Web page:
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Note Prefatory.

THE following pages—those reflecting the beauty of the photographer's art not less than those which clothe more or less pertinent words with the dignity of type, are really An Argument.

They constitute together an argument Why Historic Bathurst, with its gracious neighbourhood of mountain, and hills, and plains; with its suggestive associations with a not undistinguished Past; with its promise of a splendid Future; with its salubrious climate and its scenic beauty, should be chosen by the legislative wisdom of Federated Australia as the site of its Capital; An Argument Why this fair City, already notable for much that men value, should be made immeasurably more notable still by being elevated into the position of

“The Treasure-house of the Nation's Heart.”

And if it be said that the Argument is superfluous, because Bathurst is excluded by reason of “the one hundred miles radius” from the sites open for choice, the rejoinder must be made, that it has yet to be determined by the ultimate Authorities whether Bathurst is definitely thrust out by the Constitutional provision (Sec. 125 of the Constitution Act) defining the distance-radius, from any possibility of selection.

Is it to be supposed that a nation of free men, working through their free institutions, would afflict themselves unnecessarily for all succeeding generations by choosing a site of only secondary interest and importance, when the enlargement of the area of choice by a few miles would provide a site of transcendent value, whether considered from the point of view of practical importance, or sentimental interest? The one hundred miles' radial limit cuts off part of the suggested Bathurst Federal Territory from superficial consideration, but does any reasonable being doubt that if it can be shown that the Bathurst Federal Territory and Bathurst Capital site possess a supreme advantage, the Federal Legislature would not obey the Spirit and the Principle of the Constitution, and make choice accordingly, even though the letter of the law would insist that, for the sake of a mile or two, the superior location should not be regarded?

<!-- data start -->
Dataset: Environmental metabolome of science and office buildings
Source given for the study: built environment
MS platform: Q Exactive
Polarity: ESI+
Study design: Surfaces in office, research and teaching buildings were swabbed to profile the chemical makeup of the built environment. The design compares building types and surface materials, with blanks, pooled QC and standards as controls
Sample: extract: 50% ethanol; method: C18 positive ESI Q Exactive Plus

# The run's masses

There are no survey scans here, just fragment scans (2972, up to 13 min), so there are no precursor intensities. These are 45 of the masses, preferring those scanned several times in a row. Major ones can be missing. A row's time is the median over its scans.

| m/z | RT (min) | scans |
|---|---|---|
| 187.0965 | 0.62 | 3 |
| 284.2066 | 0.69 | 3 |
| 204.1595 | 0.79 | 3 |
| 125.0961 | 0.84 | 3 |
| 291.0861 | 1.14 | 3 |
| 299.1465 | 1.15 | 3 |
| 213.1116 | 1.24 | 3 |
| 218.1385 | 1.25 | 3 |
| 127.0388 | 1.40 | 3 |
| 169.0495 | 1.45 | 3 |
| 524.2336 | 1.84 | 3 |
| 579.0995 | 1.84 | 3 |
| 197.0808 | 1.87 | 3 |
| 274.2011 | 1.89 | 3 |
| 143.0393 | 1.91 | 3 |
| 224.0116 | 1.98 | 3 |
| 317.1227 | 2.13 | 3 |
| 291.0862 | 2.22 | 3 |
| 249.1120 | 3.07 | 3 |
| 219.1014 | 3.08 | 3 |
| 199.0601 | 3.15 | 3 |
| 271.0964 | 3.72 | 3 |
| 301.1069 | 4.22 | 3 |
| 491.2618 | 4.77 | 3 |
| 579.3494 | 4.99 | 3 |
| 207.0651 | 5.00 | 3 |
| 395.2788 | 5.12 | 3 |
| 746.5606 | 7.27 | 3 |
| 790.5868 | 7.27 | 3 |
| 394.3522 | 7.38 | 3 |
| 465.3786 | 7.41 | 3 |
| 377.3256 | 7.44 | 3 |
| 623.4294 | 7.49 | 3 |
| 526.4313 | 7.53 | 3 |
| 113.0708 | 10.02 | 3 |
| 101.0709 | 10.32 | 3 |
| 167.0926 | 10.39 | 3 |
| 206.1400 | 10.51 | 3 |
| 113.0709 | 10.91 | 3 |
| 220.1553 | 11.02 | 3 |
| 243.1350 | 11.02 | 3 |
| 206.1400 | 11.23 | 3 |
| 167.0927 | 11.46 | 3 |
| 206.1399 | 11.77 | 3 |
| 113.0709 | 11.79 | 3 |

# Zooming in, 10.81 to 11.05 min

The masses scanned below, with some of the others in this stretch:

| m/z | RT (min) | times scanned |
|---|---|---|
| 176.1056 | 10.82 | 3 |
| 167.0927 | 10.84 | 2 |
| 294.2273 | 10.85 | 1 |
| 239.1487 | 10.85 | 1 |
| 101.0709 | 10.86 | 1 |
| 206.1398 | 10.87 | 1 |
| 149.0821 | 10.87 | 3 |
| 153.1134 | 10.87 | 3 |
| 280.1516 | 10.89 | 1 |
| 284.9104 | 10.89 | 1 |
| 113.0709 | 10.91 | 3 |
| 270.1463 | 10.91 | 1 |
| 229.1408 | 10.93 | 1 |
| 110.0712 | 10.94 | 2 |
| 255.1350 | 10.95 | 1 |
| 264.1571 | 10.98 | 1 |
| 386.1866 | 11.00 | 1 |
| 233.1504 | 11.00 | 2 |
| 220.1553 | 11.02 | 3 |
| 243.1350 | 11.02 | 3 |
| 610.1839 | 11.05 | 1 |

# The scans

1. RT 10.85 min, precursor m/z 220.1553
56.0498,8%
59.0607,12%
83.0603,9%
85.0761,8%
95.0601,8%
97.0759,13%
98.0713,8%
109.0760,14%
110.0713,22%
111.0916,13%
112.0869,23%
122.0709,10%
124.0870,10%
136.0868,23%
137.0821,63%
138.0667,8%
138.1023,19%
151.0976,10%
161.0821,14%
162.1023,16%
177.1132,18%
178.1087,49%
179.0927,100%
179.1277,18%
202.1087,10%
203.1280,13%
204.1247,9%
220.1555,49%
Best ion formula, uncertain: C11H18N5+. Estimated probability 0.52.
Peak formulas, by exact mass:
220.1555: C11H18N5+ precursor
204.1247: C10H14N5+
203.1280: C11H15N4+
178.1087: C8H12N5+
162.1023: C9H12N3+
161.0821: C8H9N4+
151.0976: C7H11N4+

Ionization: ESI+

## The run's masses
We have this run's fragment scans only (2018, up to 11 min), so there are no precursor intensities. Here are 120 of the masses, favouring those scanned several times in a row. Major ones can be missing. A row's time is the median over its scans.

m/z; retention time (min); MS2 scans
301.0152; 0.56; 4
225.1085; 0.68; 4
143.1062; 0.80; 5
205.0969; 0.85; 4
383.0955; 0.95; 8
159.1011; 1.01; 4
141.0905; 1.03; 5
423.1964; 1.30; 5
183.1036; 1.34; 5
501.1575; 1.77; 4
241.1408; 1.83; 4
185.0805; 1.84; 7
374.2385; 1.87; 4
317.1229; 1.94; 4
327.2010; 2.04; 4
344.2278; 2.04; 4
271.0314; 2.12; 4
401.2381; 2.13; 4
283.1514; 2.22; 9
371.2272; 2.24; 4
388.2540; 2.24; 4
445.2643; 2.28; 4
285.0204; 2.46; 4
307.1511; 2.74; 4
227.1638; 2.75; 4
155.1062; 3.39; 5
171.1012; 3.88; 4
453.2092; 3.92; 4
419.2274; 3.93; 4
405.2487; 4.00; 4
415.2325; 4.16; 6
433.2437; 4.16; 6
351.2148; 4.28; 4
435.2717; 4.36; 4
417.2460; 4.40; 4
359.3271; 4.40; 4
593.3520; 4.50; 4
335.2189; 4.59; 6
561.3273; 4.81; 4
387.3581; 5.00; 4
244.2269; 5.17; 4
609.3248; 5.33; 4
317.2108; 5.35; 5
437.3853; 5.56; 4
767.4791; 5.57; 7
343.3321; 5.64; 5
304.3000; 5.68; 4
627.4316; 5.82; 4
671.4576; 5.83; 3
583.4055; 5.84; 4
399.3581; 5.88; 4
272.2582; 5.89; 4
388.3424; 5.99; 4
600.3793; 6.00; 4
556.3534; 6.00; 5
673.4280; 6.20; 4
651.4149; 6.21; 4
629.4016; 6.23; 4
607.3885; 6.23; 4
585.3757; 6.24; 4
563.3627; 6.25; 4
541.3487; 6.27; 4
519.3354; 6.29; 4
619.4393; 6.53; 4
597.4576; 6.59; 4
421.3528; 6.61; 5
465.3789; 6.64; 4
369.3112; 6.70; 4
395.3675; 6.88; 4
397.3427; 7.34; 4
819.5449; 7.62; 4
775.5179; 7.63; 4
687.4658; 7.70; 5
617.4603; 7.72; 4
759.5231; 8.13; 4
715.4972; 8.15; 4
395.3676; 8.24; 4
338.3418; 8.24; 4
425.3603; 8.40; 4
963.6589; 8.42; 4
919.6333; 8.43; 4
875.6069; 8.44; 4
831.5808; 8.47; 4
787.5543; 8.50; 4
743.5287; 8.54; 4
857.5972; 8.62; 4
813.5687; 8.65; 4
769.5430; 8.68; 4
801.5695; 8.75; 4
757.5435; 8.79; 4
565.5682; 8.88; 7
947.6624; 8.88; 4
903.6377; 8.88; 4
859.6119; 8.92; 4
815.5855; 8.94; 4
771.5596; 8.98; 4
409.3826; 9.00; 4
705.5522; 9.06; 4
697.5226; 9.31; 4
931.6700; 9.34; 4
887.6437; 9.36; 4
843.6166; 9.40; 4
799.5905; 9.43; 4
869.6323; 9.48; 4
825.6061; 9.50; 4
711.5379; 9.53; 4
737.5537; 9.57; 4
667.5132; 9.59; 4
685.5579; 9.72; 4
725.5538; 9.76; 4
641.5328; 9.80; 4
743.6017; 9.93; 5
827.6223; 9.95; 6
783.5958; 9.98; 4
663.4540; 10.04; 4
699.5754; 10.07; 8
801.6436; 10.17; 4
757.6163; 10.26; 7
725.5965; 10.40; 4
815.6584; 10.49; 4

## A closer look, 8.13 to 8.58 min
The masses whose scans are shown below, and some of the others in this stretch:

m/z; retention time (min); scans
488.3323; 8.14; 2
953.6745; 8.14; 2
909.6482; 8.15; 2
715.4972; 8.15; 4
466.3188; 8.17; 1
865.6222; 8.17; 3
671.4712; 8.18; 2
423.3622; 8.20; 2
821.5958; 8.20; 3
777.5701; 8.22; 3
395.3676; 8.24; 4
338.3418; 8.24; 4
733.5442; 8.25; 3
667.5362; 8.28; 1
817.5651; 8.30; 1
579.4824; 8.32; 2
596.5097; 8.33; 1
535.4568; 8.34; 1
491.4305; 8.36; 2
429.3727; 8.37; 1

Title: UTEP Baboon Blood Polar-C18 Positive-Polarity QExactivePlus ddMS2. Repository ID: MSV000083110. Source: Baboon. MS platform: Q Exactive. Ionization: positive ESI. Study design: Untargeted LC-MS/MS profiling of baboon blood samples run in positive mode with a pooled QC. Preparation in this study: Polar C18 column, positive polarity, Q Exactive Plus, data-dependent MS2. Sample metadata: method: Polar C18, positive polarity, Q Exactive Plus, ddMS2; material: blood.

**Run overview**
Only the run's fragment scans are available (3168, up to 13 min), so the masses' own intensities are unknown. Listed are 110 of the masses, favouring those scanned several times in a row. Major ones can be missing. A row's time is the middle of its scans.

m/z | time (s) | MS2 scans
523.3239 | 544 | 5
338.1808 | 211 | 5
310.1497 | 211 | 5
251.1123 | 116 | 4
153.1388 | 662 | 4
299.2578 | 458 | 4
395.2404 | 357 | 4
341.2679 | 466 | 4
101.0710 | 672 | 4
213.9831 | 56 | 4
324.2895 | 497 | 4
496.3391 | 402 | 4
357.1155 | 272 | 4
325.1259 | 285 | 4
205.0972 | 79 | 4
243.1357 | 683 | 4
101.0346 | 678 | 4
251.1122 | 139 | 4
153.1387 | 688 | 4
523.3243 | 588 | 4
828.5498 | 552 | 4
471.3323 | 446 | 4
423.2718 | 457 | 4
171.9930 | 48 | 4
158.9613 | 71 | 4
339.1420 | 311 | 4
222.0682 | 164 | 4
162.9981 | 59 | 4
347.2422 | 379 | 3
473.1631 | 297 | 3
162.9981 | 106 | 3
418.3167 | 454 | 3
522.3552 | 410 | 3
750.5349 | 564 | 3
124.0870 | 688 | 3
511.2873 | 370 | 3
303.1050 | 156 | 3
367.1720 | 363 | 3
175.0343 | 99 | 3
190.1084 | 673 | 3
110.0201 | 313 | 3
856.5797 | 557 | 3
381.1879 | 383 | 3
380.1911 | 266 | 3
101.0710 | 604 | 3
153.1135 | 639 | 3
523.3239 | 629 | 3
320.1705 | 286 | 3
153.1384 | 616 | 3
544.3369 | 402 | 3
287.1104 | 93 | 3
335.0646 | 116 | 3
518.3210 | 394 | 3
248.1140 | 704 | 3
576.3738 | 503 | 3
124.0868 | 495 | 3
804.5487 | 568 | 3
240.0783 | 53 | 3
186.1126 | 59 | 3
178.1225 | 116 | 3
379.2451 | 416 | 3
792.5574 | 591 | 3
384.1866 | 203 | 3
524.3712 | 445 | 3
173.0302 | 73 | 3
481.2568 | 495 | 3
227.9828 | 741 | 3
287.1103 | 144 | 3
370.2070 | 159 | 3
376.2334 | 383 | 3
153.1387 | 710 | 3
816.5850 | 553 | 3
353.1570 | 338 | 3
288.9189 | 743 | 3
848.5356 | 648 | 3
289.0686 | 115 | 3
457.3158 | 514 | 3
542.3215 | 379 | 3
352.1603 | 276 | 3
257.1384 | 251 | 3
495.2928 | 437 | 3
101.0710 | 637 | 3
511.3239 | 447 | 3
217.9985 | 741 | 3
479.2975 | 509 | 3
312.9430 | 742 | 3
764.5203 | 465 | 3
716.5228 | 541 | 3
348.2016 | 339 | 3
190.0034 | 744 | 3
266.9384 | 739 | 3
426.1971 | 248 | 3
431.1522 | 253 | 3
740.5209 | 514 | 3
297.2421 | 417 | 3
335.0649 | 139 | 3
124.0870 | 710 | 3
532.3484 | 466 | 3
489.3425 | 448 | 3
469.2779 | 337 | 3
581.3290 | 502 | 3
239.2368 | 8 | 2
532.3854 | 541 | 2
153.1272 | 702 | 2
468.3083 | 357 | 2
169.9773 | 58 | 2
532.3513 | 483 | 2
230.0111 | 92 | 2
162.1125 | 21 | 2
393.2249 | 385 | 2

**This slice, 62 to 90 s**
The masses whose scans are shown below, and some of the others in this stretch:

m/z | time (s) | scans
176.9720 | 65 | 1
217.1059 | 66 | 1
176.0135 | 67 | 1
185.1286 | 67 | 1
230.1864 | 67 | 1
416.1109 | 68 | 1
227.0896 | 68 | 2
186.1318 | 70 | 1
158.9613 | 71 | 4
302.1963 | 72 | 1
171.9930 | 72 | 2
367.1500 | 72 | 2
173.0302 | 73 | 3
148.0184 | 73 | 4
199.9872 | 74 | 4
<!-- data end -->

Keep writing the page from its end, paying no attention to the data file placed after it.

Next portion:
To assert that the Federal Legislature would choose an inferior site, from a pedantic rigidity of interpretation, would be to declare that that august body would be lacking in some of the first elements of statesmanship.

To choose the place whereon to erect a stately city, worthy to become the Shrine of a Glorious National Ideal, will be a duty demanding the consecration of the highest powers of our National Legislature. Insight, Largeness of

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View, Boldness of Conception, Mastery of the Practical Problems of Sanitation, Building Construction, and Transportation, all moulded by and subject to a sense of Beauty in Architecture, will require to be the qualities brought to bear in the performance of that ennobling and enthralling task.

The men whom the Nation calls to that task will surely not lack either the judgment or the courage to say, if need be, to the people of Australia: “Enlarge the radial limit from Sydney by a fraction, and we will give you a perfect site for Territory and Capital!

And the enlargement of that limit by a mere fraction would remove, I do not hesitate to say, almost every objection to

  Bathurst as the Capital of the Commonwealth.


Note.—Since the foregoing was written, it has been pointed out in the public press that the New South Wales statute in reference to distances directs that these are in all cases to be determined by the nearest practicable road, and that by such measurement Bathurst is 124 miles from Sydney. It is further contended that, had the Commissioner taken his measurement from the usual starting-place—viz., the obelisk in Macquarie-place—instead of from “the west boundary of the city of Sydney.” Bathurst would be found to be outside the 100 miles' radius “in a straight line on a horizontal plane,” to quote the Imperial Interpretation Act.